Ballet in Germany “Dance thrives on exchange”

‘Cinderella’ at the Hessian State Ballet
‘Cinderella’ at the Hessian State Ballet | Photo (detail): © Regina Brocke

Germany’s dance scene is especially diverse. An interview with Tim Plegge, director of the Hessian State Ballet, on interactive dance, international guests and the universal language of ballet.

Tim Plegge Tim Plegge | Photo: © Regina Brocke Mr. Plegge, in 2014 the federal state of Hesse and the cities of Darmstadt and Wiesbaden have initiated a special form of cooperation including the founding of the Hessian State Ballet with performances in both locations. What is the advantage of this partnership?
 
Dance is a lively art form that thrives on exchange. Cooperation between the ballet sectors of the State Theatre Darmstadt and the Hessian State Theatre Wiesbaden has existed since 1975. By having a joint Ballet, we want to create an ensemble that not only has its own specific artistic signature, but also integrates external influences and impulses from the international scenes and contexts. Both dancers and audiences stand to gain from this. For example, Philippe Saire, from Switzerland, is currently our resident guest and working on a piece in the ballet hall with his dancers. Thanks to workshops, our dancers gain insight into his way of working. In the series Work in Progress, interested visitors can get an impression of the status of the production. We then present the finished work on our stage.
 
Your State Ballet also travels abroad for guest performances.
 
We feel it is important not only to invite the world to us, but for us to take what we produce here out into the world. In our first season, we were at the Belgrade Dance Festival and in 2016 at the Innsbruck Theatre Summer. Soon we will be on tour to Spain and Saint Petersburg with our production of Cinderella.
 
Who goes to see ballet these days?
 
The audience members are as diverse as our programme. They come from all over the region, are young and old, male and female. No one group is missing. At the moment, we are doing a piece for children up to three years of age: Farbenspiele (Play of Colours), which also gets the children involved.

An artistic rendering of the attacks in Paris

What with interactive theatre, open training, international guests, a lot has changed in the world of ballet over the past years?
 
Mediating work has become so much more important, now that the days of up-front theatre are gone. Our Odyssee_21 was a large participation project and it brought us audiences from different groups of the population. We indicate that we are not at all elitist, as some people believe. We counter prejudices and create confidence.
 
Dance is popular. According to figures issued by the German Theatre Association, 1.6 million people went to a ballet in the 2014/15 season, i.e., about 200,000 more than in 2004/05.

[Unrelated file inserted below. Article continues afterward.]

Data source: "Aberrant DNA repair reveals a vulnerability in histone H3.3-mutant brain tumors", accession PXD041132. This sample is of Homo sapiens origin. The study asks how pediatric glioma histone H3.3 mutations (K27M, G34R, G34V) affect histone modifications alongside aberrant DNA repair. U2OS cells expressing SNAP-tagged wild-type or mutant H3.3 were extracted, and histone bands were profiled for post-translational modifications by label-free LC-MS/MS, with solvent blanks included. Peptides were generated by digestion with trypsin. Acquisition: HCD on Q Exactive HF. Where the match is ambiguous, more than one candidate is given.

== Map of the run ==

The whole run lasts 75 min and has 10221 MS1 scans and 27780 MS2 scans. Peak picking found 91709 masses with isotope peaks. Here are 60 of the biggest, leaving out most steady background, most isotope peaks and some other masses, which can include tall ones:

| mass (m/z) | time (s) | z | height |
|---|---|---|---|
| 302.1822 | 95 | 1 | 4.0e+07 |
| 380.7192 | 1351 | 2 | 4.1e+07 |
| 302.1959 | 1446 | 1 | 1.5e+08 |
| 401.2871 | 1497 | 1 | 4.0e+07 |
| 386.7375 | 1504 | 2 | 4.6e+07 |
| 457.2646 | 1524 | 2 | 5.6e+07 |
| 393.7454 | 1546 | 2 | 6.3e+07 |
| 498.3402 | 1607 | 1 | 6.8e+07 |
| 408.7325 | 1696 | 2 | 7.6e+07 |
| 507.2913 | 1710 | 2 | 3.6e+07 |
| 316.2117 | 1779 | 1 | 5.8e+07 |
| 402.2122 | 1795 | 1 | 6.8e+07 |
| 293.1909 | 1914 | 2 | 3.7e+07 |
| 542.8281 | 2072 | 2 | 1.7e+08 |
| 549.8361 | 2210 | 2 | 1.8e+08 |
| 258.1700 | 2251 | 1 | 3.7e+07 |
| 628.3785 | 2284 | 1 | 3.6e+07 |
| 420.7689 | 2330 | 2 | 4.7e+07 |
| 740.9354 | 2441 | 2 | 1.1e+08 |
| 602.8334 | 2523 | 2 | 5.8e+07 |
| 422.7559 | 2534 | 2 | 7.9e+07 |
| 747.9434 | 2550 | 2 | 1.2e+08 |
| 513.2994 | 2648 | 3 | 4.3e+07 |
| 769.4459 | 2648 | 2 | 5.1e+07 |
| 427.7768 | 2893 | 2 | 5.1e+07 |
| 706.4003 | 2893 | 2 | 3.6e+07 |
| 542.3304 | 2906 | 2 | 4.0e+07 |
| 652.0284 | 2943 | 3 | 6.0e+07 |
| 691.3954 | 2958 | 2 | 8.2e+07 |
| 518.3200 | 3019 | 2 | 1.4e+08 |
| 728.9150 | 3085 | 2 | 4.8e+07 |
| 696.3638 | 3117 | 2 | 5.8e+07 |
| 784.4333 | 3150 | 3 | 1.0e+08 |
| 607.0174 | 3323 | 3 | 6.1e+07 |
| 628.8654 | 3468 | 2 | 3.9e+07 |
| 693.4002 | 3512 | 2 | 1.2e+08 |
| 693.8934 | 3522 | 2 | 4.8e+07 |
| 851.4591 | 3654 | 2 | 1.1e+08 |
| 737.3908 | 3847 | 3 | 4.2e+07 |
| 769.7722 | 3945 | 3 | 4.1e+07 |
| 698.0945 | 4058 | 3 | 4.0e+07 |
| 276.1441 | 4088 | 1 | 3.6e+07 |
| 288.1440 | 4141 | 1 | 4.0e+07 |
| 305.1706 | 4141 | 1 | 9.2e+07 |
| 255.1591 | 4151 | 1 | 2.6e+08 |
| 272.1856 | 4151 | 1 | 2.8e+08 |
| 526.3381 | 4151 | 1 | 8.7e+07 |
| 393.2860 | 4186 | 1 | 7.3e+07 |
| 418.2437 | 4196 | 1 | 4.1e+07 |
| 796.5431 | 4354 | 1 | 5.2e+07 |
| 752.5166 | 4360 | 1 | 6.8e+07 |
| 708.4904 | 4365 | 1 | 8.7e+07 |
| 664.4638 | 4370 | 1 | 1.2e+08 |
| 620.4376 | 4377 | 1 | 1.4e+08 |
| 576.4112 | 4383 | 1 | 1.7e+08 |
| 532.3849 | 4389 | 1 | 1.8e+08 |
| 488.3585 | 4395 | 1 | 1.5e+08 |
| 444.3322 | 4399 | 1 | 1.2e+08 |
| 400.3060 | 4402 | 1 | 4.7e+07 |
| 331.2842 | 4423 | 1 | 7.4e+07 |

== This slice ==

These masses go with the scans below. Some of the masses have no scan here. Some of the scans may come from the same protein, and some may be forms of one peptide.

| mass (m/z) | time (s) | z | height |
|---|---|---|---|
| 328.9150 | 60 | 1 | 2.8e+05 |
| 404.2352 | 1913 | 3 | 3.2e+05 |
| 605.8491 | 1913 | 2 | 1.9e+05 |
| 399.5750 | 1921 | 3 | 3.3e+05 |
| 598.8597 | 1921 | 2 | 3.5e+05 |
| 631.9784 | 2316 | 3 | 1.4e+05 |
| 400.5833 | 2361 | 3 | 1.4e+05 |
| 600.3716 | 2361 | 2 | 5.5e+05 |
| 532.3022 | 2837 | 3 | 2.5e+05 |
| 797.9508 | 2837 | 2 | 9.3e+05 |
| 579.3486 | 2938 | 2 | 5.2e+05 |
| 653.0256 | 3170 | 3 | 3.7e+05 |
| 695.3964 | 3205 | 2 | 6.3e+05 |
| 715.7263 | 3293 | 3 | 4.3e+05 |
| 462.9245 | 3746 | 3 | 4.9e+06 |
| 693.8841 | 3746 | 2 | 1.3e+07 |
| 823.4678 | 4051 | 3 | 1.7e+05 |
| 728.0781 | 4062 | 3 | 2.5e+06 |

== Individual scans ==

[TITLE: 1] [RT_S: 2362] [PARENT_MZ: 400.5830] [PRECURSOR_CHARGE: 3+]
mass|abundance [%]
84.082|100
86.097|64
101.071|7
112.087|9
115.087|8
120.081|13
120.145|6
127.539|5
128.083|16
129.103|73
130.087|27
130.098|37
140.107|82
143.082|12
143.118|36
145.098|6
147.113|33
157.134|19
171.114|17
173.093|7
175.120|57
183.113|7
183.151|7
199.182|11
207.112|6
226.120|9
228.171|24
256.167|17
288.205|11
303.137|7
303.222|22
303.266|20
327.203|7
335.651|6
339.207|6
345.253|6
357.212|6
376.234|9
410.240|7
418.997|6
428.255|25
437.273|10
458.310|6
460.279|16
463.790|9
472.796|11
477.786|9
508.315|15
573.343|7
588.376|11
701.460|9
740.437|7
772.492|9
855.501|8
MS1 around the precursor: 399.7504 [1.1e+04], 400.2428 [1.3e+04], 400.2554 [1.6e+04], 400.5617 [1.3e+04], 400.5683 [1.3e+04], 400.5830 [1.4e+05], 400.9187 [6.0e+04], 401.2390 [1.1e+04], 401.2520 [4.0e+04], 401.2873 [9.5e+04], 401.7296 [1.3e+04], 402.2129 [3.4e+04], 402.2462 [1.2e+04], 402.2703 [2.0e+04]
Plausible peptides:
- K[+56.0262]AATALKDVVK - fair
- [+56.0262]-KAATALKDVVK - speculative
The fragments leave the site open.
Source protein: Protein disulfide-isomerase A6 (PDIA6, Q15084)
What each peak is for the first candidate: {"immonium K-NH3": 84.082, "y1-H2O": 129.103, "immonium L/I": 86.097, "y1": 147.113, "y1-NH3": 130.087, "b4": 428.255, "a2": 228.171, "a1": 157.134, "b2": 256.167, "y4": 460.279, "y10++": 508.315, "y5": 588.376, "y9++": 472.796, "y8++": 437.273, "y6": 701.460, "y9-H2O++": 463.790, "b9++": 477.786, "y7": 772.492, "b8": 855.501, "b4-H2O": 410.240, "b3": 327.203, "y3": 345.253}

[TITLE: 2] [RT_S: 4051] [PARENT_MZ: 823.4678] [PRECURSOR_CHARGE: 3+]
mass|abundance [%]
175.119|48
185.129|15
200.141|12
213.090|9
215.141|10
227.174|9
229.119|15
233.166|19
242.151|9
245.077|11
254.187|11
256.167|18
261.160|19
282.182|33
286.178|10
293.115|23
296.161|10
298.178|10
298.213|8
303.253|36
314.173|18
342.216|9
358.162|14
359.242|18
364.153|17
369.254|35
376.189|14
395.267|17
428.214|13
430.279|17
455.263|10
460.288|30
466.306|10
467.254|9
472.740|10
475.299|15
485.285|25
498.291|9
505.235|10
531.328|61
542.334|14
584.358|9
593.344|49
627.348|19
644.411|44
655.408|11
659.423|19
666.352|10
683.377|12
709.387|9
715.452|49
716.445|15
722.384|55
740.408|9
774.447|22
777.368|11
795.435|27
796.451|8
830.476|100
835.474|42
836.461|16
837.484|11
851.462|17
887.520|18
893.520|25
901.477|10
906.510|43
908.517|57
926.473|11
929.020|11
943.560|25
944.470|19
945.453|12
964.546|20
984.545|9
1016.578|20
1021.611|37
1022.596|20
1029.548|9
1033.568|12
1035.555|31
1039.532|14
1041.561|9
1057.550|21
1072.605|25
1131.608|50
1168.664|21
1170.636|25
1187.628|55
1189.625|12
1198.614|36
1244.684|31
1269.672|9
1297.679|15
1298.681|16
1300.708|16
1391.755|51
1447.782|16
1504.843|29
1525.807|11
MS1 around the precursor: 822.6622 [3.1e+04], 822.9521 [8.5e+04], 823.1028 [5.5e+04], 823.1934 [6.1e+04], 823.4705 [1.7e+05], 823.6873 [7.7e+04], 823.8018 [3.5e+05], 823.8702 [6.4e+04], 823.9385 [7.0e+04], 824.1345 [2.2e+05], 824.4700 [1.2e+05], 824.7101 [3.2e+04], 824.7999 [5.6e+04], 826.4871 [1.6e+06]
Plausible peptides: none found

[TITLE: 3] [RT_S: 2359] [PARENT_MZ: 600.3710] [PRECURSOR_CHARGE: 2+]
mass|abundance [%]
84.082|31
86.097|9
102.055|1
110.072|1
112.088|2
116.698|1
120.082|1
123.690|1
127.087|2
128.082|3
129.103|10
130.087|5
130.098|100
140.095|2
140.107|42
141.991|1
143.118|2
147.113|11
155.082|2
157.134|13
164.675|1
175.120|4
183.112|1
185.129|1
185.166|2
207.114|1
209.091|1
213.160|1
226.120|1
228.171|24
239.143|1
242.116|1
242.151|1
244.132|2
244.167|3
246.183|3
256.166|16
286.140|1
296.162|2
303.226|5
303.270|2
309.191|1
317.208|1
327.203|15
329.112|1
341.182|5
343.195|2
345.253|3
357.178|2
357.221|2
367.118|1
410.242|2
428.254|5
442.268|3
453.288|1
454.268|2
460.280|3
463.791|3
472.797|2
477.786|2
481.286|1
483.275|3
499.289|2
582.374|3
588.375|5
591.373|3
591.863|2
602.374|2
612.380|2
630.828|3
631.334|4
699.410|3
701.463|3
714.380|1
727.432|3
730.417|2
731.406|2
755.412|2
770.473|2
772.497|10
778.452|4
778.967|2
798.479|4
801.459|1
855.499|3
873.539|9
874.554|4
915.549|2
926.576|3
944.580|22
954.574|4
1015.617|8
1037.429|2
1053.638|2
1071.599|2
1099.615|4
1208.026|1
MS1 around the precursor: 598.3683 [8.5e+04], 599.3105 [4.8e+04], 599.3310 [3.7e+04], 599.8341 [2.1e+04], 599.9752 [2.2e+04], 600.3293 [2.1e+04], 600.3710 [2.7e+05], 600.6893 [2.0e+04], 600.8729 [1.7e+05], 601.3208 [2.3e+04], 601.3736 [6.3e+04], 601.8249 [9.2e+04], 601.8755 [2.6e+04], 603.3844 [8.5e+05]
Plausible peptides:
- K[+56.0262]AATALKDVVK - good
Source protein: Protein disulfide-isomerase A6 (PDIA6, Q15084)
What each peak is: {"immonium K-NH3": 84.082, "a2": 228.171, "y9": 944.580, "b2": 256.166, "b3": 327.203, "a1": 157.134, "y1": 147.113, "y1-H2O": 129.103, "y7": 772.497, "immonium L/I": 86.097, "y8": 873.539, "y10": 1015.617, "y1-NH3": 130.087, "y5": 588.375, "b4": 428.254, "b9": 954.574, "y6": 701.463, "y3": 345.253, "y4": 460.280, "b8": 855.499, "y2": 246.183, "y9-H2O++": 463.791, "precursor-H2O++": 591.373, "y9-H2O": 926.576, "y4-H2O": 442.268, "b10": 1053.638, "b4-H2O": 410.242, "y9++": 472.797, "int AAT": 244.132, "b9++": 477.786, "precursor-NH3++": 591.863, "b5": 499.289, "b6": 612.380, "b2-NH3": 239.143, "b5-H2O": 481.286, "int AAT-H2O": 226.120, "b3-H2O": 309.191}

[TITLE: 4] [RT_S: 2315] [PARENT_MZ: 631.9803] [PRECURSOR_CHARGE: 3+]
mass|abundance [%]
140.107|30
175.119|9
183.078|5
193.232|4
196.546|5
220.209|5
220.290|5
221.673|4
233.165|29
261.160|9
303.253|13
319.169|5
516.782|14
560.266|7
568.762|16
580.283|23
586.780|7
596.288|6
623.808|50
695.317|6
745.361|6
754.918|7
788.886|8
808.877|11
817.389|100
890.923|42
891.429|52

People often think that ballet has nothing to do with them. But that is not so. In the 2015/16 season, we engaged with the theme of borders. Odyssee_21 is about homeland and departure – refugees performed on the stage along with locals. In Grenzgänger (Border-crossers) Marcos Morau and Damien Jalet shifted and transgressed artistic border. Jalet experienced the attacks in Paris in November 2015 and worked on those immediate experiences in the piece Thr(o)ugh. The story ballet I have choreographed, Kaspar Hauser, is ultimately a topical piece: the homeless boy no one could speak to. It asks how we deal with strangers in our society. The audiences realize this, and that motivates them to come again.

Looking outside the box

Which countries, in your opinion, are pioneers when it comes to contemporary dance? Which works by which choreographers should one have seen?
 
The dance scene in Germany is more diverse than almost anywhere in the world. Belgium was always a trailblazer for contemporary dance in Europe, France too, and the Netherlands. Great Britain has Hofesh Shechter, Akram Khan and Wayne McGregor, a generation of influential and inspiring choreographers. John Cranko, the director of the Stuttgart Ballet who died in 1973, was born in Cape Town. Today there is a great company there too. We have invited an Indonesian artist, Rianto, a choreographer and dancer who combines the traditional Indonesian dance Lengger with contemporary forms. Through such artists and their work, we enable our audiences to look outside the box. What makes ballet and dance so special is the direct sensuality. With this universal language, we can reach people all over the world.
 

Tim PleggE

trained at the Hamburg Ballet John Neumeier. He studied choreography at the Hochschule für Schauspielkunst Ernst Busch in Berlin and the 2013 Annual of Tanz magazine listed him as one of the new hopes, “who hopefully will move the future”. Since the 2014/15 season, he has directed the Hessian State Ballet in Darmstadt and Wiesbaden in his function as Ballet Director and Head Choreographer.